Characteristics of Diesel Spray Flame under Flat Wall Impinging Condition --LAS, OH* Chemiluminescence and Two Color Pyrometry Results

Paper #:
  • 2014-01-2636

Published:
  • 2014-10-13
Citation:
Li, K., Dong, P., Matsuo, T., Shi, B. et al., "Characteristics of Diesel Spray Flame under Flat Wall Impinging Condition --LAS, OH* Chemiluminescence and Two Color Pyrometry Results," SAE Technical Paper 2014-01-2636, 2014, https://doi.org/10.4271/2014-01-2636.
Pages:
14
Abstract:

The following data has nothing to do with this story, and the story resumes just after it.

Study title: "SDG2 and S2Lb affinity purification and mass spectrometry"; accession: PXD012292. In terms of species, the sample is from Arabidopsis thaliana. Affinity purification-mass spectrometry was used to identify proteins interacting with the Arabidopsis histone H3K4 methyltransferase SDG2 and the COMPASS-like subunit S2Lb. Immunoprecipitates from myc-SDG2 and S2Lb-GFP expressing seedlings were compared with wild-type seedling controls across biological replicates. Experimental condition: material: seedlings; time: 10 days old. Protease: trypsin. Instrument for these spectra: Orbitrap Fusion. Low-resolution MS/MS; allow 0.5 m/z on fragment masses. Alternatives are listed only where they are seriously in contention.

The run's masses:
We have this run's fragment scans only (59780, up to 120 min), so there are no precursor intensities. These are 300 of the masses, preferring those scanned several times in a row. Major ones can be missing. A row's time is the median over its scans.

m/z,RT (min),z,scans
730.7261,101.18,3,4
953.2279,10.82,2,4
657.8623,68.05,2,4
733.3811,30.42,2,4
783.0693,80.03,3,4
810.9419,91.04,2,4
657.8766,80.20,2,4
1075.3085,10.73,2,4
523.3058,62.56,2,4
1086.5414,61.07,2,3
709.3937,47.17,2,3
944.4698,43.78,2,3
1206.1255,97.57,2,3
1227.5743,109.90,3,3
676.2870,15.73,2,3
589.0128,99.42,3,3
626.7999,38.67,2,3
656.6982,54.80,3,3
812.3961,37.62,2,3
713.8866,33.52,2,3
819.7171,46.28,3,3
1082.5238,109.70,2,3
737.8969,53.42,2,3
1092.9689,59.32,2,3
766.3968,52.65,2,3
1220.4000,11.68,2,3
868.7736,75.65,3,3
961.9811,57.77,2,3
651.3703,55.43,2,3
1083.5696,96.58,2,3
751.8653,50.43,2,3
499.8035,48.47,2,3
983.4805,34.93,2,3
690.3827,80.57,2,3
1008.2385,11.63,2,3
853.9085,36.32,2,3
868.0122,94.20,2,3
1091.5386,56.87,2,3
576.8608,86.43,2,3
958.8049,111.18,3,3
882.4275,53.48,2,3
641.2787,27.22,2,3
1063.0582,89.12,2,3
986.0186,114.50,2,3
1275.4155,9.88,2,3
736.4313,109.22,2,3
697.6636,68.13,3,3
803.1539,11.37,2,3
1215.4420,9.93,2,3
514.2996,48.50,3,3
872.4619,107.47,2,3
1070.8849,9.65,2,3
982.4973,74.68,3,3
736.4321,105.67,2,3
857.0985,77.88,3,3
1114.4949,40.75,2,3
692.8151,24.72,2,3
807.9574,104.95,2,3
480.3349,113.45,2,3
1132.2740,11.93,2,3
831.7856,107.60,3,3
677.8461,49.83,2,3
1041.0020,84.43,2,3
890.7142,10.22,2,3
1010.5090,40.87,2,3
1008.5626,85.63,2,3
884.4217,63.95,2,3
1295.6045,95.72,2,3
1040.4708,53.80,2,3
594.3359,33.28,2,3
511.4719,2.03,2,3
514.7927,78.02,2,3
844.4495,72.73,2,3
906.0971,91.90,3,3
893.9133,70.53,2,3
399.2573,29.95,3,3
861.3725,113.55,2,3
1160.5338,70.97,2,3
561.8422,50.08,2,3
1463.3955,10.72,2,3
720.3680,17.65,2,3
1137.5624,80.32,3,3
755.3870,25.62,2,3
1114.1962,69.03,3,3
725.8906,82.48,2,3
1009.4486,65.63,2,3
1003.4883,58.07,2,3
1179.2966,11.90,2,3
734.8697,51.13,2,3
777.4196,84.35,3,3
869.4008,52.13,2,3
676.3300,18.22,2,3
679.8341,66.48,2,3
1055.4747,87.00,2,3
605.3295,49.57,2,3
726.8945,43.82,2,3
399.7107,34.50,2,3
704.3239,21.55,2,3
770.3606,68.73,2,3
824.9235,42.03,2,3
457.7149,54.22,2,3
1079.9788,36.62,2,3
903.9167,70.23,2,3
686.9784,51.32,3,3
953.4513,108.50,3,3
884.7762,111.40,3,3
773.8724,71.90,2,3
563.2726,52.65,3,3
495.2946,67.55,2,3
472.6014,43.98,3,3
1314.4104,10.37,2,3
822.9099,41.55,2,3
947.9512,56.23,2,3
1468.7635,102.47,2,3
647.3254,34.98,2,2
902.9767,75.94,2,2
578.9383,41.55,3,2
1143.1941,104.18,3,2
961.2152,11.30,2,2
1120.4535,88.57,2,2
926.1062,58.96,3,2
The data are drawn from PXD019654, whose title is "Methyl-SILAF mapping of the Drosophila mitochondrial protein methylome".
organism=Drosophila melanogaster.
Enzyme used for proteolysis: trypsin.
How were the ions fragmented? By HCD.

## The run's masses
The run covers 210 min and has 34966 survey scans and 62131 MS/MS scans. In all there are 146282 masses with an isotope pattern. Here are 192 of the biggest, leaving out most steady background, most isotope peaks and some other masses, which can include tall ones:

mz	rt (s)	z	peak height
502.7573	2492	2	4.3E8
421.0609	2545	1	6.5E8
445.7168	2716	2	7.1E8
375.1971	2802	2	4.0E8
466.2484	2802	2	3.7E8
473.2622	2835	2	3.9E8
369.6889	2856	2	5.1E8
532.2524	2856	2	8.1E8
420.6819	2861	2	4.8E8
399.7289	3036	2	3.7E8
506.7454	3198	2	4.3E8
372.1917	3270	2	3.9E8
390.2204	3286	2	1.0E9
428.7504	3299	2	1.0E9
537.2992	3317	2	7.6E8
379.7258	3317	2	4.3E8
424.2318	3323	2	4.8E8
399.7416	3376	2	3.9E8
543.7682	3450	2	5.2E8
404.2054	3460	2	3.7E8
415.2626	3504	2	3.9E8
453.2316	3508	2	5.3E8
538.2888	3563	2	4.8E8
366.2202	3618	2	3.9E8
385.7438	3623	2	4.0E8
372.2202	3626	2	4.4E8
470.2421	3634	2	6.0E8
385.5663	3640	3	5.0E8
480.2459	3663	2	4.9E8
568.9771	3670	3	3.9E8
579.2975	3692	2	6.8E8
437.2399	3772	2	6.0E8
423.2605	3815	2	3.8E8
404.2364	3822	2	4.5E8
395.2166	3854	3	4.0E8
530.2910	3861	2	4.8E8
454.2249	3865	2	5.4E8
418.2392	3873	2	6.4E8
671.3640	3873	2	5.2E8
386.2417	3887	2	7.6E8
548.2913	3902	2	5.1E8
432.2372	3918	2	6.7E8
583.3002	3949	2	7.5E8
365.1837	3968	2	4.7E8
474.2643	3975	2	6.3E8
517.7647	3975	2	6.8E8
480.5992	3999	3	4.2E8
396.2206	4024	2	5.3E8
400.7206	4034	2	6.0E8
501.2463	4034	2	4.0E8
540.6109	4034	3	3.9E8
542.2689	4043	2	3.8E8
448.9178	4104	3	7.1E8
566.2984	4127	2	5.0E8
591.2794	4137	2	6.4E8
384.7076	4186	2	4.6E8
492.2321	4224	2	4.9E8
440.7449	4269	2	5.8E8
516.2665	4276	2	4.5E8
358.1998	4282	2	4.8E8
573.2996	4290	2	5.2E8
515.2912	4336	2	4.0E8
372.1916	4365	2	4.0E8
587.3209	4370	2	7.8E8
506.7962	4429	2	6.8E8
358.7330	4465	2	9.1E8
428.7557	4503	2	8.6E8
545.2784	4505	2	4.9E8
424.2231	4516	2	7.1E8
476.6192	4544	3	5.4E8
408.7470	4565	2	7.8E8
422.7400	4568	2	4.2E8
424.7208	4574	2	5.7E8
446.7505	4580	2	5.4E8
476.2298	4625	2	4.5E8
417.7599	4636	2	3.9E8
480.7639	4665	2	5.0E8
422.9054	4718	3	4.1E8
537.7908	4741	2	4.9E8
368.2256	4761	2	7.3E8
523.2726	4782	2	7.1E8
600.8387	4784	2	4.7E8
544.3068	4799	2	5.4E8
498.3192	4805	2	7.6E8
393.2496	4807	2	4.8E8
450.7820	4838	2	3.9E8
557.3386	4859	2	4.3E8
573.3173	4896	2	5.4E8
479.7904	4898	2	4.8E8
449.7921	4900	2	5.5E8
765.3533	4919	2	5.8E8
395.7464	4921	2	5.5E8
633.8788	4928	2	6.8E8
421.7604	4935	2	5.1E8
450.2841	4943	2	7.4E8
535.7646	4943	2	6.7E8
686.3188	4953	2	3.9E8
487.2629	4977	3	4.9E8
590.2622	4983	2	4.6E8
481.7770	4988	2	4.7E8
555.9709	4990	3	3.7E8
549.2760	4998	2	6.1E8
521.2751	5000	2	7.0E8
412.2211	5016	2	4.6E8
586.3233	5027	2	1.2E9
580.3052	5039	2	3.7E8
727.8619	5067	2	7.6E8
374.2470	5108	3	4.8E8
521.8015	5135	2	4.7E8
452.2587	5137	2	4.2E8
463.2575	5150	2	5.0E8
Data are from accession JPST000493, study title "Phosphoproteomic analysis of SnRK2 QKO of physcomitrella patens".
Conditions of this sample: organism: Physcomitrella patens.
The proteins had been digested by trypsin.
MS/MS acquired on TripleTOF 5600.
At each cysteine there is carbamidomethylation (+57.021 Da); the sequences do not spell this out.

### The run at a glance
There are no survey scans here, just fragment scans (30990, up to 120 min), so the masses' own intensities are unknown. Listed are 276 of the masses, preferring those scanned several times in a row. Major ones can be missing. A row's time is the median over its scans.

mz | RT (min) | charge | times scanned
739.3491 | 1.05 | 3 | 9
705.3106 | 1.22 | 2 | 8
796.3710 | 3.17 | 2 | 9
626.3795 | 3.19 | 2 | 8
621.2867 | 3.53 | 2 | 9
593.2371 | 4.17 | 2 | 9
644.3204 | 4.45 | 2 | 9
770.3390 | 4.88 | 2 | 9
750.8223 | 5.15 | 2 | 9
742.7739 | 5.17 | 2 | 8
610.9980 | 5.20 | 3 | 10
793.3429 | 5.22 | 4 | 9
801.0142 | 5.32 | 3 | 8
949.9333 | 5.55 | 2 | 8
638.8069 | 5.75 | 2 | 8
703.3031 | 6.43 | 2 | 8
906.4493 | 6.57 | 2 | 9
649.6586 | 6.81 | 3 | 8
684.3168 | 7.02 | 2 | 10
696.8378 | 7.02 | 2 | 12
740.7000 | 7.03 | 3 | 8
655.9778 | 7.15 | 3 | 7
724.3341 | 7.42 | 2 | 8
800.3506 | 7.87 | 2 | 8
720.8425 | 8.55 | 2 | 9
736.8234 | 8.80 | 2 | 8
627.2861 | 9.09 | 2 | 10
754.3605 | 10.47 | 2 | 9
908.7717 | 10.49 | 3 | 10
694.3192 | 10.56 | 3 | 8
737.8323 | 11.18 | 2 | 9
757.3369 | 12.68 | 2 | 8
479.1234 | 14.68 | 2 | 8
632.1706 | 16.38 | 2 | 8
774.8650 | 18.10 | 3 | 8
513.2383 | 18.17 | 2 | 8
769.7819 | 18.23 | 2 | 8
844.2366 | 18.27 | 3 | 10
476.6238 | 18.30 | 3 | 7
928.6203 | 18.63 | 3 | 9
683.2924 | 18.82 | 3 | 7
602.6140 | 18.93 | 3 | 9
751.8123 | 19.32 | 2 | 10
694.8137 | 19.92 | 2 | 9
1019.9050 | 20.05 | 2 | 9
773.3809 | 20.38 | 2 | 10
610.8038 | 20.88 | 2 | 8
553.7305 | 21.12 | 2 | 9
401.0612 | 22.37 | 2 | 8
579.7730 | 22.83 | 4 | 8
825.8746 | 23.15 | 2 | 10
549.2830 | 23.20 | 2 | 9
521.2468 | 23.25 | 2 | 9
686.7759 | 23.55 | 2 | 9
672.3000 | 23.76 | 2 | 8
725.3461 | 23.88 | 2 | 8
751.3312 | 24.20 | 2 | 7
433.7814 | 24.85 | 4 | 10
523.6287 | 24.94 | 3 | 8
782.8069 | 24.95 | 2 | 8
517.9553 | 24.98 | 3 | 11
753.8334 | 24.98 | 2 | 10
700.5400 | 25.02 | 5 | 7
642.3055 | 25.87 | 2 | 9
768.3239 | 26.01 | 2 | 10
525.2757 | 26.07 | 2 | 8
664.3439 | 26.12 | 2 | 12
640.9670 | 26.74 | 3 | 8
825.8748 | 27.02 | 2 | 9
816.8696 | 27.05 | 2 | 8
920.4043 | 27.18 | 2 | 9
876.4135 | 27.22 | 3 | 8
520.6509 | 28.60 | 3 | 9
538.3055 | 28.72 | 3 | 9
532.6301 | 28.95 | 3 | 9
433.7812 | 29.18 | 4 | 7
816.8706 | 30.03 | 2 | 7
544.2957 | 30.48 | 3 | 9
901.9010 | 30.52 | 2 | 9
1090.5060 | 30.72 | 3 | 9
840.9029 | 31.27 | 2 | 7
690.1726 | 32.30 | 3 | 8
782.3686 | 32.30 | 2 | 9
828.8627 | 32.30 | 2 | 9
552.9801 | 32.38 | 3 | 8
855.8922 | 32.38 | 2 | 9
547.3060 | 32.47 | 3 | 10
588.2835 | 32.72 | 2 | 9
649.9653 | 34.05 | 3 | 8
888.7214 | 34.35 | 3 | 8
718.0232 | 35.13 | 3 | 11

The effect of spray/wall interaction on diesel spray flame characteristics was investigated by applying LAS (Laser Absorption-Scattering) technique, OH* chemiluminescence and two color pyrometry in a constant volume vessel. To insure the precision of this investigation, following necessary verification experiments were carried out: (1) OH* chemiluminescence and two color pyrometry were synchronously employed to analyze the influence of soot incandescence on OH* chemiluminescence signal intensity; and (2) frontal view and side view OH* images of a linearly arranged three holes injector were concentrated on to investigate the effect of soot on optical intensity attenuation under line-of-sight image recording condition. And then the effect of impinging distance (30,40,50,60 mm and free) on diesel spray and combustion behaviors were studied. The results reveal that the impinging distance plays a significant role in mixture formation. Under severe liquid/wall interaction conditions (30 and 40 mm impinging distance), the evaporation velocity of the injected fuel is much slower than that of longer impinging distance sprays, and the complete evaporation of spray is observed firstly under 60 mm impinging distance condition. When it comes to the combustion experiment, it proves that the possible contribution to OH* chemiluminescence signal from soot incandescence is negligible and the effect of soot on optical attenuation is also not significant when applying the line-of-sight technique under the conditions of the current study. The results also show that reactive intensity is improved by increasing impinging distance. Under 60 mm impinging distance, the reactive rate at initial combustion stage is faster than that of free spray flame without damaging maximum integrated OH* intensity.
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